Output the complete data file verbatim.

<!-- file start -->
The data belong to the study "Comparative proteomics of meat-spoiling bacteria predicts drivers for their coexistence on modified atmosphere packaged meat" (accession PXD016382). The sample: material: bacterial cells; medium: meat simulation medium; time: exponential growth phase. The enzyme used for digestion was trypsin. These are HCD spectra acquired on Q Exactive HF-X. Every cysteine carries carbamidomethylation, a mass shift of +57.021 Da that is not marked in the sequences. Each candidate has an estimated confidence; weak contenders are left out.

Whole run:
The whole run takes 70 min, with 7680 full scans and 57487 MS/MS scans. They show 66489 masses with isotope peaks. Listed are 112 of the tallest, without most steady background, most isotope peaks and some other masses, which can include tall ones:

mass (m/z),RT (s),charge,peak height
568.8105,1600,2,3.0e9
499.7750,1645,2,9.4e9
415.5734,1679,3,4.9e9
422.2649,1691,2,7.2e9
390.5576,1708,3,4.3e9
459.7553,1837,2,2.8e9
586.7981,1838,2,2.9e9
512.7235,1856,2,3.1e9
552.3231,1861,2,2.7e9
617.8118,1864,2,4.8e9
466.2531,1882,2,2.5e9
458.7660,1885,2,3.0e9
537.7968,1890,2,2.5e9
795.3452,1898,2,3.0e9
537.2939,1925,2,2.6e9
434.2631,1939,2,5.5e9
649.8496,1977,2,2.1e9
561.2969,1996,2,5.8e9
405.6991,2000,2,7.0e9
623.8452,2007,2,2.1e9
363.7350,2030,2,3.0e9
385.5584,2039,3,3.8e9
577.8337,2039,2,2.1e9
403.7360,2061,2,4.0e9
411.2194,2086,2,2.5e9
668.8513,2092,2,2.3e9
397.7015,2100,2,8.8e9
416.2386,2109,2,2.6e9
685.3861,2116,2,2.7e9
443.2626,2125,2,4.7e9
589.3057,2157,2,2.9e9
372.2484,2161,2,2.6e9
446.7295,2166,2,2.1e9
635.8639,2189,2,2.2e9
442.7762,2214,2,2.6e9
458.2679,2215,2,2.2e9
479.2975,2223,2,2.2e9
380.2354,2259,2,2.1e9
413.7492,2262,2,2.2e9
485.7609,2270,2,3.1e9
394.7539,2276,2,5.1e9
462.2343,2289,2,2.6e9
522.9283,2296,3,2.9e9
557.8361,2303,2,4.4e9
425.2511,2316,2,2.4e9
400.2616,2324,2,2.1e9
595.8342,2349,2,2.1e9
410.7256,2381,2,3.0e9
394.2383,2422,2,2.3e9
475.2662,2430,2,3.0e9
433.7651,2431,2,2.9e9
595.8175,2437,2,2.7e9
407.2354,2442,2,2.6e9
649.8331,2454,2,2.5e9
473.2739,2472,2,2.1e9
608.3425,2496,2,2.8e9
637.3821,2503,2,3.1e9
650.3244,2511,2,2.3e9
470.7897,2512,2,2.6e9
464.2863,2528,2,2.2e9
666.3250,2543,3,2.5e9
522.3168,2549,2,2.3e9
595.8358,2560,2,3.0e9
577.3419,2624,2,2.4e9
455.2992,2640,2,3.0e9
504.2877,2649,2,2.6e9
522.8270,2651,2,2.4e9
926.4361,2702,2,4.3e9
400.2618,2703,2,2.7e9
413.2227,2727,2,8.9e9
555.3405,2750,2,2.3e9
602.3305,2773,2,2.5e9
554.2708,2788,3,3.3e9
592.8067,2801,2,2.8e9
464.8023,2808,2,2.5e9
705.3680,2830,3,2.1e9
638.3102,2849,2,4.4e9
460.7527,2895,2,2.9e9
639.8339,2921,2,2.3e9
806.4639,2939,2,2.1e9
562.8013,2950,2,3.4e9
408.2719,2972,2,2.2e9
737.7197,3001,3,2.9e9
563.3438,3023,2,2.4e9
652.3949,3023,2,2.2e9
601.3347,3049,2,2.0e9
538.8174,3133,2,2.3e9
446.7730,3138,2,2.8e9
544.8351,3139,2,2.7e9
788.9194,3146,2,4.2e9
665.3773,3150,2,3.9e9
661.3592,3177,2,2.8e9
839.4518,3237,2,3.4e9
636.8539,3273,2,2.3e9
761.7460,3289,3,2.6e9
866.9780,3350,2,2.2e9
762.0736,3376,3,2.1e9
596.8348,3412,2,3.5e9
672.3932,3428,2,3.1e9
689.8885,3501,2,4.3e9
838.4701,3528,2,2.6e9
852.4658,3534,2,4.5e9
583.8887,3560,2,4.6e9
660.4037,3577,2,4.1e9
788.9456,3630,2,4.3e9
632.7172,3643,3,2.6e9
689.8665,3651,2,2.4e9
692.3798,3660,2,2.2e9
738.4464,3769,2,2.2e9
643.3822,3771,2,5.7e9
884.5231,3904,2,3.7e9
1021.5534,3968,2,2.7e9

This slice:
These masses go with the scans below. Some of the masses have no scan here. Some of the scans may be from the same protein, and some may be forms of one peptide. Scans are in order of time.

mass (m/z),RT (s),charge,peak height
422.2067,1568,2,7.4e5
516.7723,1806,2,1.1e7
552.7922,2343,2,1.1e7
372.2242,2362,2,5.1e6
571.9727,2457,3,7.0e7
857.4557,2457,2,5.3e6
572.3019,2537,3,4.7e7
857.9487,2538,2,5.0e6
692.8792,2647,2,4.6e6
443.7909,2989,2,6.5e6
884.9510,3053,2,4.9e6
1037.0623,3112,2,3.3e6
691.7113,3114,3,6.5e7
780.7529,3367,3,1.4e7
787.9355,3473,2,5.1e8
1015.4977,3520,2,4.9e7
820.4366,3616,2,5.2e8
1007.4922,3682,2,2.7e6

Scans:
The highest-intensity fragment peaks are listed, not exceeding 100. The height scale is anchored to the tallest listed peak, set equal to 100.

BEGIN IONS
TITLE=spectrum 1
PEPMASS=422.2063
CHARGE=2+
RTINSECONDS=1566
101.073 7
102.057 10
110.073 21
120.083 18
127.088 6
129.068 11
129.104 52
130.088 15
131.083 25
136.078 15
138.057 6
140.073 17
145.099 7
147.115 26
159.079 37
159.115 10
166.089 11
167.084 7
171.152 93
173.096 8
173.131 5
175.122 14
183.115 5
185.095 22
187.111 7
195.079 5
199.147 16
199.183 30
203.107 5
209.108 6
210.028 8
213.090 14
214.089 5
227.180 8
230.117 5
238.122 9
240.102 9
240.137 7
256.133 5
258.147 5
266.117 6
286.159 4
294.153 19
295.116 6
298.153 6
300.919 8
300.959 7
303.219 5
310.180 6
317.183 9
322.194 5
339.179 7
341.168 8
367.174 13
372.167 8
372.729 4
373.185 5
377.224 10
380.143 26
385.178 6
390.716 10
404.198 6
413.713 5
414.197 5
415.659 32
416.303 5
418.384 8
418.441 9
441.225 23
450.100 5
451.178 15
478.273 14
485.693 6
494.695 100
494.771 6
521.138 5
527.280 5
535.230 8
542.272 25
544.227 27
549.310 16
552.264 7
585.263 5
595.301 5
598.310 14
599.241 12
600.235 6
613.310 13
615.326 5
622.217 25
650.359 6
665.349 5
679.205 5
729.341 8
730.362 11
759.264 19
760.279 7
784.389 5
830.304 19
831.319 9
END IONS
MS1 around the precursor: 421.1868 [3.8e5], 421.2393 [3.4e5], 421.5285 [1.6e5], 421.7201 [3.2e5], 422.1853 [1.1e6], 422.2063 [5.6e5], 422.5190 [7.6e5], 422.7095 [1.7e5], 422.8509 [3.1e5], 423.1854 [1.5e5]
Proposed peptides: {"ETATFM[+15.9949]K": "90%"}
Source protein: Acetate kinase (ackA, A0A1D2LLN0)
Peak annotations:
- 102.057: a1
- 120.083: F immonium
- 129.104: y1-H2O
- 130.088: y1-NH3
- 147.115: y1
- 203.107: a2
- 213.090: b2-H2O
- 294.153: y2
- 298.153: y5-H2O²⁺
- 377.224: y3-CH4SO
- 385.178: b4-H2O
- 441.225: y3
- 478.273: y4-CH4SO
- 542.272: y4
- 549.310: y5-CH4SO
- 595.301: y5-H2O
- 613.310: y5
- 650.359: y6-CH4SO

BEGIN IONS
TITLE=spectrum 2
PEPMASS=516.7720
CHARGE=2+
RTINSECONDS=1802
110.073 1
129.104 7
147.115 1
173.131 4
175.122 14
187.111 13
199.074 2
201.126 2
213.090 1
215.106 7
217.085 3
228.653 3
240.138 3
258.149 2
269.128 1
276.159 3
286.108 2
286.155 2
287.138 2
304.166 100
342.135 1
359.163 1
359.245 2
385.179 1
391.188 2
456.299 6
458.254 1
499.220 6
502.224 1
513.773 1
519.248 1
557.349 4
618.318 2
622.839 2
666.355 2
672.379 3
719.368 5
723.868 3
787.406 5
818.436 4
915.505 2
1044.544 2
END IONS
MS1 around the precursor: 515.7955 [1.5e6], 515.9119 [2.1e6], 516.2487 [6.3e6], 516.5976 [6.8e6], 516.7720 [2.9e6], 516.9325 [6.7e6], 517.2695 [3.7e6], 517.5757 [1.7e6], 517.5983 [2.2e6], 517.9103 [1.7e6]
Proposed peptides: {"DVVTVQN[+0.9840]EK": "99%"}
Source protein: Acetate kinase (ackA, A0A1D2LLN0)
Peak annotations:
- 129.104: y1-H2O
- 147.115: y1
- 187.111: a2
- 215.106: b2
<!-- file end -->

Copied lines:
The data belong to the study "Comparative proteomics of meat-spoiling bacteria predicts drivers for their coexistence on modified atmosphere packaged meat" (accession PXD016382). The sample: material: bacterial cells; medium: meat simulation medium; time: exponential growth phase. The enzyme used for digestion was trypsin. These are HCD spectra acquired on Q Exactive HF-X. Every cysteine carries carbamidomethylation, a mass shift of +57.021 Da that is not marked in the sequences. Each candidate has an estimated confidence; weak contenders are left out.

Whole run:
The whole run takes 70 min, with 7680 full scans and 57487 MS/MS scans. They show 66489 masses with isotope peaks. Listed are 112 of the tallest, without most steady background, most isotope peaks and some other masses, which can include tall ones:

mass (m/z),RT (s),charge,peak height
568.8105,1600,2,3.0e9
499.7750,1645,2,9.4e9
415.5734,1679,3,4.9e9
422.2649,1691,2,7.2e9
390.5576,1708,3,4.3e9
459.7553,1837,2,2.8e9
586.7981,1838,2,2.9e9
512.7235,1856,2,3.1e9
552.3231,1861,2,2.7e9
617.8118,1864,2,4.8e9
466.2531,1882,2,2.5e9
458.7660,1885,2,3.0e9
537.7968,1890,2,2.5e9
795.3452,1898,2,3.0e9
537.2939,1925,2,2.6e9
434.2631,1939,2,5.5e9
649.8496,1977,2,2.1e9
561.2969,1996,2,5.8e9
405.6991,2000,2,7.0e9
623.8452,2007,2,2.1e9
363.7350,2030,2,3.0e9
385.5584,2039,3,3.8e9
577.8337,2039,2,2.1e9
403.7360,2061,2,4.0e9
411.2194,2086,2,2.5e9
668.8513,2092,2,2.3e9
397.7015,2100,2,8.8e9
416.2386,2109,2,2.6e9
685.3861,2116,2,2.7e9
443.2626,2125,2,4.7e9
589.3057,2157,2,2.9e9
372.2484,2161,2,2.6e9
446.7295,2166,2,2.1e9
635.8639,2189,2,2.2e9
442.7762,2214,2,2.6e9
458.2679,2215,2,2.2e9
479.2975,2223,2,2.2e9
380.2354,2259,2,2.1e9
413.7492,2262,2,2.2e9
485.7609,2270,2,3.1e9
394.7539,2276,2,5.1e9
462.2343,2289,2,2.6e9
522.9283,2296,3,2.9e9
557.8361,2303,2,4.4e9
425.2511,2316,2,2.4e9
400.2616,2324,2,2.1e9
595.8342,2349,2,2.1e9
410.7256,2381,2,3.0e9
394.2383,2422,2,2.3e9
475.2662,2430,2,3.0e9
433.7651,2431,2,2.9e9
595.8175,2437,2,2.7e9
407.2354,2442,2,2.6e9
649.8331,2454,2,2.5e9
473.2739,2472,2,2.1e9
608.3425,2496,2,2.8e9
637.3821,2503,2,3.1e9
650.3244,2511,2,2.3e9
470.7897,2512,2,2.6e9
464.2863,2528,2,2.2e9
666.3250,2543,3,2.5e9
522.3168,2549,2,2.3e9
595.8358,2560,2,3.0e9
577.3419,2624,2,2.4e9
455.2992,2640,2,3.0e9
504.2877,2649,2,2.6e9
522.8270,2651,2,2.4e9
926.4361,2702,2,4.3e9
400.2618,2703,2,2.7e9
413.2227,2727,2,8.9e9
555.3405,2750,2,2.3e9
602.3305,2773,2,2.5e9
554.2708,2788,3,3.3e9
592.8067,2801,2,2.8e9
464.8023,2808,2,2.5e9
705.3680,2830,3,2.1e9
638.3102,2849,2,4.4e9
460.7527,2895,2,2.9e9
639.8339,2921,2,2.3e9
806.4639,2939,2,2.1e9
562.8013,2950,2,3.4e9
408.2719,2972,2,2.2e9
737.7197,3001,3,2.9e9
563.3438,3023,2,2.4e9
652.3949,3023,2,2.2e9
601.3347,3049,2,2.0e9
538.8174,3133,2,2.3e9
446.7730,3138,2,2.8e9
544.8351,3139,2,2.7e9
788.9194,3146,2,4.2e9
665.3773,3150,2,3.9e9
661.3592,3177,2,2.8e9
839.4518,3237,2,3.4e9
636.8539,3273,2,2.3e9
761.7460,3289,3,2.6e9
866.9780,3350,2,2.2e9
762.0736,3376,3,2.1e9
596.8348,3412,2,3.5e9
672.3932,3428,2,3.1e9
689.8885,3501,2,4.3e9
838.4701,3528,2,2.6e9
852.4658,3534,2,4.5e9
583.8887,3560,2,4.6e9
660.4037,3577,2,4.1e9
788.9456,3630,2,4.3e9
632.7172,3643,3,2.6e9
689.8665,3651,2,2.4e9
692.3798,3660,2,2.2e9
738.4464,3769,2,2.2e9
643.3822,3771,2,5.7e9
884.5231,3904,2,3.7e9
1021.5534,3968,2,2.7e9

This slice:
These masses go with the scans below. Some of the masses have no scan here. Some of the scans may be from the same protein, and some may be forms of one peptide. Scans are in order of time.

mass (m/z),RT (s),charge,peak height
422.2067,1568,2,7.4e5
516.7723,1806,2,1.1e7
552.7922,2343,2,1.1e7
372.2242,2362,2,5.1e6
571.9727,2457,3,7.0e7
857.4557,2457,2,5.3e6
572.3019,2537,3,4.7e7
857.9487,2538,2,5.0e6
692.8792,2647,2,4.6e6
443.7909,2989,2,6.5e6
884.9510,3053,2,4.9e6
1037.0623,3112,2,3.3e6
691.7113,3114,3,6.5e7
780.7529,3367,3,1.4e7
787.9355,3473,2,5.1e8
1015.4977,3520,2,4.9e7
820.4366,3616,2,5.2e8
1007.4922,3682,2,2.7e6

Scans:
The highest-intensity fragment peaks are listed, not exceeding 100. The height scale is anchored to the tallest listed peak, set equal to 100.

BEGIN IONS
TITLE=spectrum 1
PEPMASS=422.2063
CHARGE=2+
RTINSECONDS=1566
101.073 7
102.057 10
110.073 21
120.083 18
127.088 6
129.068 11
129.104 52
130.088 15
131.083 25
136.078 15
138.057 6
140.073 17
145.099 7
147.115 26
159.079 37
159.115 10
166.089 11
167.084 7
171.152 93
173.096 8
173.131 5
175.122 14
183.115 5
185.095 22
187.111 7
195.079 5
199.147 16
199.183 30
203.107 5
209.108 6
210.028 8
213.090 14
214.089 5
227.180 8
230.117 5
238.122 9
240.102 9
240.137 7
256.133 5
258.147 5
266.117 6
286.159 4
294.153 19
295.116 6
298.153 6
300.919 8
300.959 7
303.219 5
310.180 6
317.183 9
322.194 5
339.179 7
341.168 8
367.174 13
372.167 8
372.729 4
373.185 5
377.224 10
380.143 26
385.178 6
390.716 10
404.198 6
413.713 5
414.197 5
415.659 32
416.303 5
418.384 8
418.441 9
441.225 23
450.100 5
451.178 15
478.273 14
485.693 6
494.695 100
494.771 6
521.138 5
527.280 5
535.230 8
542.272 25
544.227 27
549.310 16
552.264 7
585.263 5
595.301 5
598.310 14
599.241 12
600.235 6
613.310 13
615.326 5
622.217 25
650.359 6
665.349 5
679.205 5
729.341 8
730.362 11
759.264 19
760.279 7
784.389 5
830.304 19
831.319 9
END IONS
MS1 around the precursor: 421.1868 [3.8e5], 421.2393 [3.4e5], 421.5285 [1.6e5], 421.7201 [3.2e5], 422.1853 [1.1e6], 422.2063 [5.6e5], 422.5190 [7.6e5], 422.7095 [1.7e5], 422.8509 [3.1e5], 423.1854 [1.5e5]
Proposed peptides: {"ETATFM[+15.9949]K": "90%"}
Source protein: Acetate kinase (ackA, A0A1D2LLN0)
Peak annotations:
- 102.057: a1
- 120.083: F immonium
- 129.104: y1-H2O
- 130.088: y1-NH3
- 147.115: y1
- 203.107: a2
- 213.090: b2-H2O
- 294.153: y2
- 298.153: y5-H2O²⁺
- 377.224: y3-CH4SO
- 385.178: b4-H2O
- 441.225: y3
- 478.273: y4-CH4SO
- 542.272: y4
- 549.310: y5-CH4SO
- 595.301: y5-H2O
- 613.310: y5
- 650.359: y6-CH4SO

BEGIN IONS
TITLE=spectrum 2
PEPMASS=516.7720
CHARGE=2+
RTINSECONDS=1802
110.073 1
129.104 7
147.115 1
173.131 4
175.122 14
187.111 13
199.074 2
201.126 2
213.090 1
215.106 7
217.085 3
228.653 3
240.138 3
258.149 2
269.128 1
276.159 3
286.108 2
286.155 2
287.138 2
304.166 100
342.135 1
359.163 1
359.245 2
385.179 1
391.188 2
456.299 6
458.254 1
499.220 6
502.224 1
513.773 1
519.248 1
557.349 4
618.318 2
622.839 2
666.355 2
672.379 3
719.368 5
723.868 3
787.406 5
818.436 4
915.505 2
1044.544 2
END IONS
MS1 around the precursor: 515.7955 [1.5e6], 515.9119 [2.1e6], 516.2487 [6.3e6], 516.5976 [6.8e6], 516.7720 [2.9e6], 516.9325 [6.7e6], 517.2695 [3.7e6], 517.5757 [1.7e6], 517.5983 [2.2e6], 517.9103 [1.7e6]
Proposed peptides: {"DVVTVQN[+0.9840]EK": "99%"}
Source protein: Acetate kinase (ackA, A0A1D2LLN0)
Peak annotations:
- 129.104: y1-H2O
- 147.115: y1
- 187.111: a2
- 215.106: b2